Due to budget and resources, organizations often take a patchwork approach to their data management strategy, and data quality tools are often implemented separately from data governance. But analytics can enable data governance to act as another driver of data quality, as machine learning algorithms can continually monitor multiple data environments and self-learn as data quality issues or anomalies in data are identified and resolved. Couple this ongoing quality monitoring with data quality scoring, and your data governance program can develop deep trust in your data assets among business users, encouraging utilization for other data analytics to drive better business decisions and outcomes.

From a compliance standpoint, analytics are equally important to a data governance program. Traditional data governance does an excellent job of implementing compliance measures to data, policies, and procedures, but falls short if you want to know where potential areas of noncompliance may lurk. But analytics-enabled data governance will actively and automatically monitor to identify these areas, allowing you to proactively investigate and resolve any issues before fines or penalties are a factor.

A timely example of this is the General Data Protection Regulation (GDPR). To ensure GDPR compliance, organizations that handle or process data of European Union (EU) residents will soon need to provide governance around personal data documentation, identification, tracking, and usage approval. By delivering enterprise-wide control and visibility into personal data processing risk areas, automatically identifying where proper oversight may be lacking, and utilizing machine learning to account for any hidden personal data, organizations may streamline GDPR compliance.

An All-Inclusive Approach to Data Governance

A data governance framework should serve as the foundation for an organization’s data management strategy, and provide a complete view of an organization’s data landscape, allowing stakeholders to easily define, track, and manage all aspects of their data assets. Strong data governance enables collaboration, socialization, knowledge-sharing, and user empowerment through transparency across an enterprise, bringing business and IT together to optimize the data supply chain and leverage data’s full potential.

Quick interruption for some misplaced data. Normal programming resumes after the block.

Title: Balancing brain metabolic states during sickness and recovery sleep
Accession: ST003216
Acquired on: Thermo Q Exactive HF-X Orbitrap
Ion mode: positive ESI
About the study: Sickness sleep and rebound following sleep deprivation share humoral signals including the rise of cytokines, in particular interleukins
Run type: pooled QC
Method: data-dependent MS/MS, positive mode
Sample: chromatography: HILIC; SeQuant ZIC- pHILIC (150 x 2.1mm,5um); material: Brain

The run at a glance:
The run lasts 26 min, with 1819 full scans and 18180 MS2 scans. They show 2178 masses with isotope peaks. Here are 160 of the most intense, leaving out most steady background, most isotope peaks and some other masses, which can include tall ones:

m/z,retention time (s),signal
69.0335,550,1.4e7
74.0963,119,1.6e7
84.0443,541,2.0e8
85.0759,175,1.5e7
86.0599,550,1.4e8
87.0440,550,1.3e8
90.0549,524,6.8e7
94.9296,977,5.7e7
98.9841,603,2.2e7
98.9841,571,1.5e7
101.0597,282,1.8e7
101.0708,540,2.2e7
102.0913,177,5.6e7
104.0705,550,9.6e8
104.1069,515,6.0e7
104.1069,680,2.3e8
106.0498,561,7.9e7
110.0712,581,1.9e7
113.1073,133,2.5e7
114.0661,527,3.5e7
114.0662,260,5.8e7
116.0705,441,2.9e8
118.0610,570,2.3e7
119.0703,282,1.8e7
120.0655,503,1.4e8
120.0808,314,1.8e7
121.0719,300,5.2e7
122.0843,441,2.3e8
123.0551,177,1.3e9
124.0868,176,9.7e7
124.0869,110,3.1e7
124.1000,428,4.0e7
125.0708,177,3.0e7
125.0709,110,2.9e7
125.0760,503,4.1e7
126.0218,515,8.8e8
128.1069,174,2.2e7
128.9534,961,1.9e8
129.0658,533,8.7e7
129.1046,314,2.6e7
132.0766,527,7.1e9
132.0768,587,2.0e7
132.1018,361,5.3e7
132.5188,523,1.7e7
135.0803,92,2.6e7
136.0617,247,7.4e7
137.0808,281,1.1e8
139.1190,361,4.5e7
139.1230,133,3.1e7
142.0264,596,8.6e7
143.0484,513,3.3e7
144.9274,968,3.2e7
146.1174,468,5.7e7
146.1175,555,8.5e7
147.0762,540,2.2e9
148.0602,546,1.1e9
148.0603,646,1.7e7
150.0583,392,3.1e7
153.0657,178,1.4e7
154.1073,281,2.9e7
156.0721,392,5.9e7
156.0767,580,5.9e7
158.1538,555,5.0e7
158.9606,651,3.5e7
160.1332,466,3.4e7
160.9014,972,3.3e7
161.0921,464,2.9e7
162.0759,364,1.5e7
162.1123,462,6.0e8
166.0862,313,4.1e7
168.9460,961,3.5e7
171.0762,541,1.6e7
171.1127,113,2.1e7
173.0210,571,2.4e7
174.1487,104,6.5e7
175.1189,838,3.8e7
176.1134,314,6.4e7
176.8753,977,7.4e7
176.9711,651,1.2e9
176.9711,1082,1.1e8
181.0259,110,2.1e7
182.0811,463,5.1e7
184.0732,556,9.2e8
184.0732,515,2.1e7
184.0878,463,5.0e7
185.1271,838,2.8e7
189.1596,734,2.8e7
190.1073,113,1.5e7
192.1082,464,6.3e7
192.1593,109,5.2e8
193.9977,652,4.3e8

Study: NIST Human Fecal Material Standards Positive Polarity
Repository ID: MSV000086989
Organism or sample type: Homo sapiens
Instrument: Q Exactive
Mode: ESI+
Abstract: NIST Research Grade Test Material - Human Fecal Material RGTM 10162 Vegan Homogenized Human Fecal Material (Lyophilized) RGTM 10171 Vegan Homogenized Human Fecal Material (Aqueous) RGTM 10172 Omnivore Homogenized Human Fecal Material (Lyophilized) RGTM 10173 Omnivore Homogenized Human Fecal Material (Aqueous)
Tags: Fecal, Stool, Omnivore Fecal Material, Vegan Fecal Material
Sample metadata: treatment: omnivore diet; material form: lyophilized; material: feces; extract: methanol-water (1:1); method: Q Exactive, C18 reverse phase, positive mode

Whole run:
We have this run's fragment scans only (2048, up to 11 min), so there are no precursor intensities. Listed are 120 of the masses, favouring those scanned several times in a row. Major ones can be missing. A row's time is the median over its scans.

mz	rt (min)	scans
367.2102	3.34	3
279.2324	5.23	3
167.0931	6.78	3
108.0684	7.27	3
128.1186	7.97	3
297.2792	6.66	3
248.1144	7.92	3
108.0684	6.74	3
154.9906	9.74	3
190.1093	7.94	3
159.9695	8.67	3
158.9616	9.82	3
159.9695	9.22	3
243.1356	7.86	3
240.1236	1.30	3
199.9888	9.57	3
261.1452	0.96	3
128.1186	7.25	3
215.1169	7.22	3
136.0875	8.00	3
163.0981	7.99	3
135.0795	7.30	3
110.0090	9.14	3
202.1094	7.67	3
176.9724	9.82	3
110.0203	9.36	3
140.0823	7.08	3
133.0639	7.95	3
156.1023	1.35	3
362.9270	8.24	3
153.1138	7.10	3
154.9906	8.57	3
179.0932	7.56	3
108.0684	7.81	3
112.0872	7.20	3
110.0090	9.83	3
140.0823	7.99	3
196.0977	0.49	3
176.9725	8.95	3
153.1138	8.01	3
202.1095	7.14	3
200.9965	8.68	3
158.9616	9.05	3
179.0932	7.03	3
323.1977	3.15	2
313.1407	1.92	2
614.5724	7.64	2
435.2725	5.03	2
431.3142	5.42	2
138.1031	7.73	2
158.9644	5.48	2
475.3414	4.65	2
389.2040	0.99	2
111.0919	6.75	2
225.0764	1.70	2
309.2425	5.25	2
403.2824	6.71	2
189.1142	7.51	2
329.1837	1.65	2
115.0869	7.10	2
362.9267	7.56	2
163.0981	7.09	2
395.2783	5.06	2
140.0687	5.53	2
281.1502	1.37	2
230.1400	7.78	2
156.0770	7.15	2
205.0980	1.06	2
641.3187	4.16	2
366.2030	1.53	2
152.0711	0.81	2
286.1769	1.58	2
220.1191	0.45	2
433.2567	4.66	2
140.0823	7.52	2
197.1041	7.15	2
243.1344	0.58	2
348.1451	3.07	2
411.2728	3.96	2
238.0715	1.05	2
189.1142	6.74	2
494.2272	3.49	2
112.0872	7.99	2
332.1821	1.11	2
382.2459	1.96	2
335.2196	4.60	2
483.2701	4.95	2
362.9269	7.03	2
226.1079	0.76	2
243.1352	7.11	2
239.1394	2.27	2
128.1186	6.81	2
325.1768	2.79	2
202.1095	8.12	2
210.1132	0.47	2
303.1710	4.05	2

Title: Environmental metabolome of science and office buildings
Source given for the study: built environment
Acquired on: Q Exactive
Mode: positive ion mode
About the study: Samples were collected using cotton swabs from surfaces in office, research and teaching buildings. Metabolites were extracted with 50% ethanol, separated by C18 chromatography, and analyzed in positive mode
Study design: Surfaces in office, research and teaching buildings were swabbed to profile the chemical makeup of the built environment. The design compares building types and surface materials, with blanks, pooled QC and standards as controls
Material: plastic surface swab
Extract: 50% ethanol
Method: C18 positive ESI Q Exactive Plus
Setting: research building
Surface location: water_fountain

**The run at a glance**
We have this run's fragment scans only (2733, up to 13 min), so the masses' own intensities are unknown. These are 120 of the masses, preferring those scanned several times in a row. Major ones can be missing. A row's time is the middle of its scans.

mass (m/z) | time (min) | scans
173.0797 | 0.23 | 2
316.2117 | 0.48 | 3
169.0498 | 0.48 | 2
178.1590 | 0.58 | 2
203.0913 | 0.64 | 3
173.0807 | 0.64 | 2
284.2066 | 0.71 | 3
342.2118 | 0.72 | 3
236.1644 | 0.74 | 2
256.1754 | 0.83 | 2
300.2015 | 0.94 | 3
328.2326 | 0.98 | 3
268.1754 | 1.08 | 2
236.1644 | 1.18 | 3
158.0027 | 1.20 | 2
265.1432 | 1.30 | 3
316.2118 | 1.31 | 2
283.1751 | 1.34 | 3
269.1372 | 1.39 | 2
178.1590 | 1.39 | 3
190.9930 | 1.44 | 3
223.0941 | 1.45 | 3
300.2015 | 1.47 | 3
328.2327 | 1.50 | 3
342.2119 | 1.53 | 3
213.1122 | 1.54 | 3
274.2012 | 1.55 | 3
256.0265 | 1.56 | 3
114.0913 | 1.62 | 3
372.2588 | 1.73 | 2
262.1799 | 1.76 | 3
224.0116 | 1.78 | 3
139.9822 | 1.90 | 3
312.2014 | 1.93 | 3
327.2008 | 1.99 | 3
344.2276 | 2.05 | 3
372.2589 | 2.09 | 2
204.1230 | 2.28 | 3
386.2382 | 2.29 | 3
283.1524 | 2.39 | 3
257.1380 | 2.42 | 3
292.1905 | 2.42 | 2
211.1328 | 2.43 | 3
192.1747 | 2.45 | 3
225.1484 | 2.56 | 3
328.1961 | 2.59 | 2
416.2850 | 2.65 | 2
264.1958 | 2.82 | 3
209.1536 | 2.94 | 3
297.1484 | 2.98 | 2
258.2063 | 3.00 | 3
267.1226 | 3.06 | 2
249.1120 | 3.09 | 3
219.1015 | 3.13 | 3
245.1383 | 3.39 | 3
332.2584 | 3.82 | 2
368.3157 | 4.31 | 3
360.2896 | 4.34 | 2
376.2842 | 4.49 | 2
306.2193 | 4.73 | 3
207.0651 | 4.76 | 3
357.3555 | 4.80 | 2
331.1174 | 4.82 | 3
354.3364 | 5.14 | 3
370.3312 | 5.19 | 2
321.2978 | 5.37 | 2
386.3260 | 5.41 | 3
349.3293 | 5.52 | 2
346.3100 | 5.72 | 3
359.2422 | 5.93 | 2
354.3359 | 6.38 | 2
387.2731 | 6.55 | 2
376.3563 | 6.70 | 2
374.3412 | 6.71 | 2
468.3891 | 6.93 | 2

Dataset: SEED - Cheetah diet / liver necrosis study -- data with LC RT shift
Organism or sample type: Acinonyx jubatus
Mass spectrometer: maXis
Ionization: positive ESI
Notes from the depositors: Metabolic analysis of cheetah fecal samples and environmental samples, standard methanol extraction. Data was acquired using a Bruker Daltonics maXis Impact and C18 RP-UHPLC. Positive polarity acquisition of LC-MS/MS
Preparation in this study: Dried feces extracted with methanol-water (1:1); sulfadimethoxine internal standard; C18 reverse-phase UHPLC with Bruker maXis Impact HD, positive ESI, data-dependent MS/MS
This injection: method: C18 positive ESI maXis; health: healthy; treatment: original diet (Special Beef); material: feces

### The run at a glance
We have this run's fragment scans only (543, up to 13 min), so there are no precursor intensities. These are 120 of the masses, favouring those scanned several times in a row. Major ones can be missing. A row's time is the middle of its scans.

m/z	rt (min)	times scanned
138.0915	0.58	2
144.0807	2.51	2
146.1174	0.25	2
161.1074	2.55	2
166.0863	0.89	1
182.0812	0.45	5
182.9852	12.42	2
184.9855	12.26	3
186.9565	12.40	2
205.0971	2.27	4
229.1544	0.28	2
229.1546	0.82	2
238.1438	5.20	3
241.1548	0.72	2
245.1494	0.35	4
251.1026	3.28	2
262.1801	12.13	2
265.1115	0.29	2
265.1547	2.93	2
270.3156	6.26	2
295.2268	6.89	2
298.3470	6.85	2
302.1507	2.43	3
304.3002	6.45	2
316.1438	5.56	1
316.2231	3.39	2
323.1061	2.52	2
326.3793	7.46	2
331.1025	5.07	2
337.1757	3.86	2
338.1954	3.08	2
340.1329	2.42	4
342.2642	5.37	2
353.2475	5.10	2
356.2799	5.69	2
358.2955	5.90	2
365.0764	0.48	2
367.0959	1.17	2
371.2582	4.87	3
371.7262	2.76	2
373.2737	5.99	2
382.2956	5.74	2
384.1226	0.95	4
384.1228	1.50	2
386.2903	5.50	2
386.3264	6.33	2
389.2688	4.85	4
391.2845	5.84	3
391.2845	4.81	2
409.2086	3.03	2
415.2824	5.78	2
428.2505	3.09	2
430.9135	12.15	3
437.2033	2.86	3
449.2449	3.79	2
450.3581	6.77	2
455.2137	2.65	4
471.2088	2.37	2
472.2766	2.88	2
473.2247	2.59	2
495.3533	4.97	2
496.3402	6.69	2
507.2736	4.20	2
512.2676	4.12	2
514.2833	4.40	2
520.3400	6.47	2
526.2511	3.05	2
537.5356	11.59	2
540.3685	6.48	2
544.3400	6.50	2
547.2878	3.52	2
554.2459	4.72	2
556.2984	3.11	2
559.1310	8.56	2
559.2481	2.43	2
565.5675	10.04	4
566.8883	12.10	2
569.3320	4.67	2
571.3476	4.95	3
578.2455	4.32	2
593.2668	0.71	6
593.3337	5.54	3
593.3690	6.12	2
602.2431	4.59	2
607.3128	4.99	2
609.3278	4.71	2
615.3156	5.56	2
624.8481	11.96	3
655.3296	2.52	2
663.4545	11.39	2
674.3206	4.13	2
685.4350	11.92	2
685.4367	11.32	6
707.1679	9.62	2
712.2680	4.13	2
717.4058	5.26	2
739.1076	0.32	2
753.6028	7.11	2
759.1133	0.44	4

Bottom line, data governance is about increasing understanding and collaboration to maximize the value of an organization’s most important asset. Analytics-enabled data governance helps you streamline your overall data management strategy, integrating data quality and compliance initiatives to ensure that as data is ingested or created within your organization, and flows through processes, systems, and environments enterprise-wid. In this way, users can rely on its accuracy, consistency, completeness, and trustworthiness. This will facilitate truly successful data governance: maximum data reward and quality with minimum compliance risk.


About the Author

Emily Washington is the Senior Vice President of Product Management at Infogix, where she is responsible for driving product strategy, product roadmaps, and vertical solution initiatives. Since joining Infogix in 2002, Emily has worked closely with product development teams and customers to drive introduction and adoption of all new products. Emily has been instrumental in creating Infogix’s vertical solutions strategy and bringing to market the Affordable Care Act solutions. Before Infogix, Emily worked at Cyborg Systems and Emily holds a Bachelor of Arts degree from San Jose State University. She also holds a certification in graphics design from The Art Institute.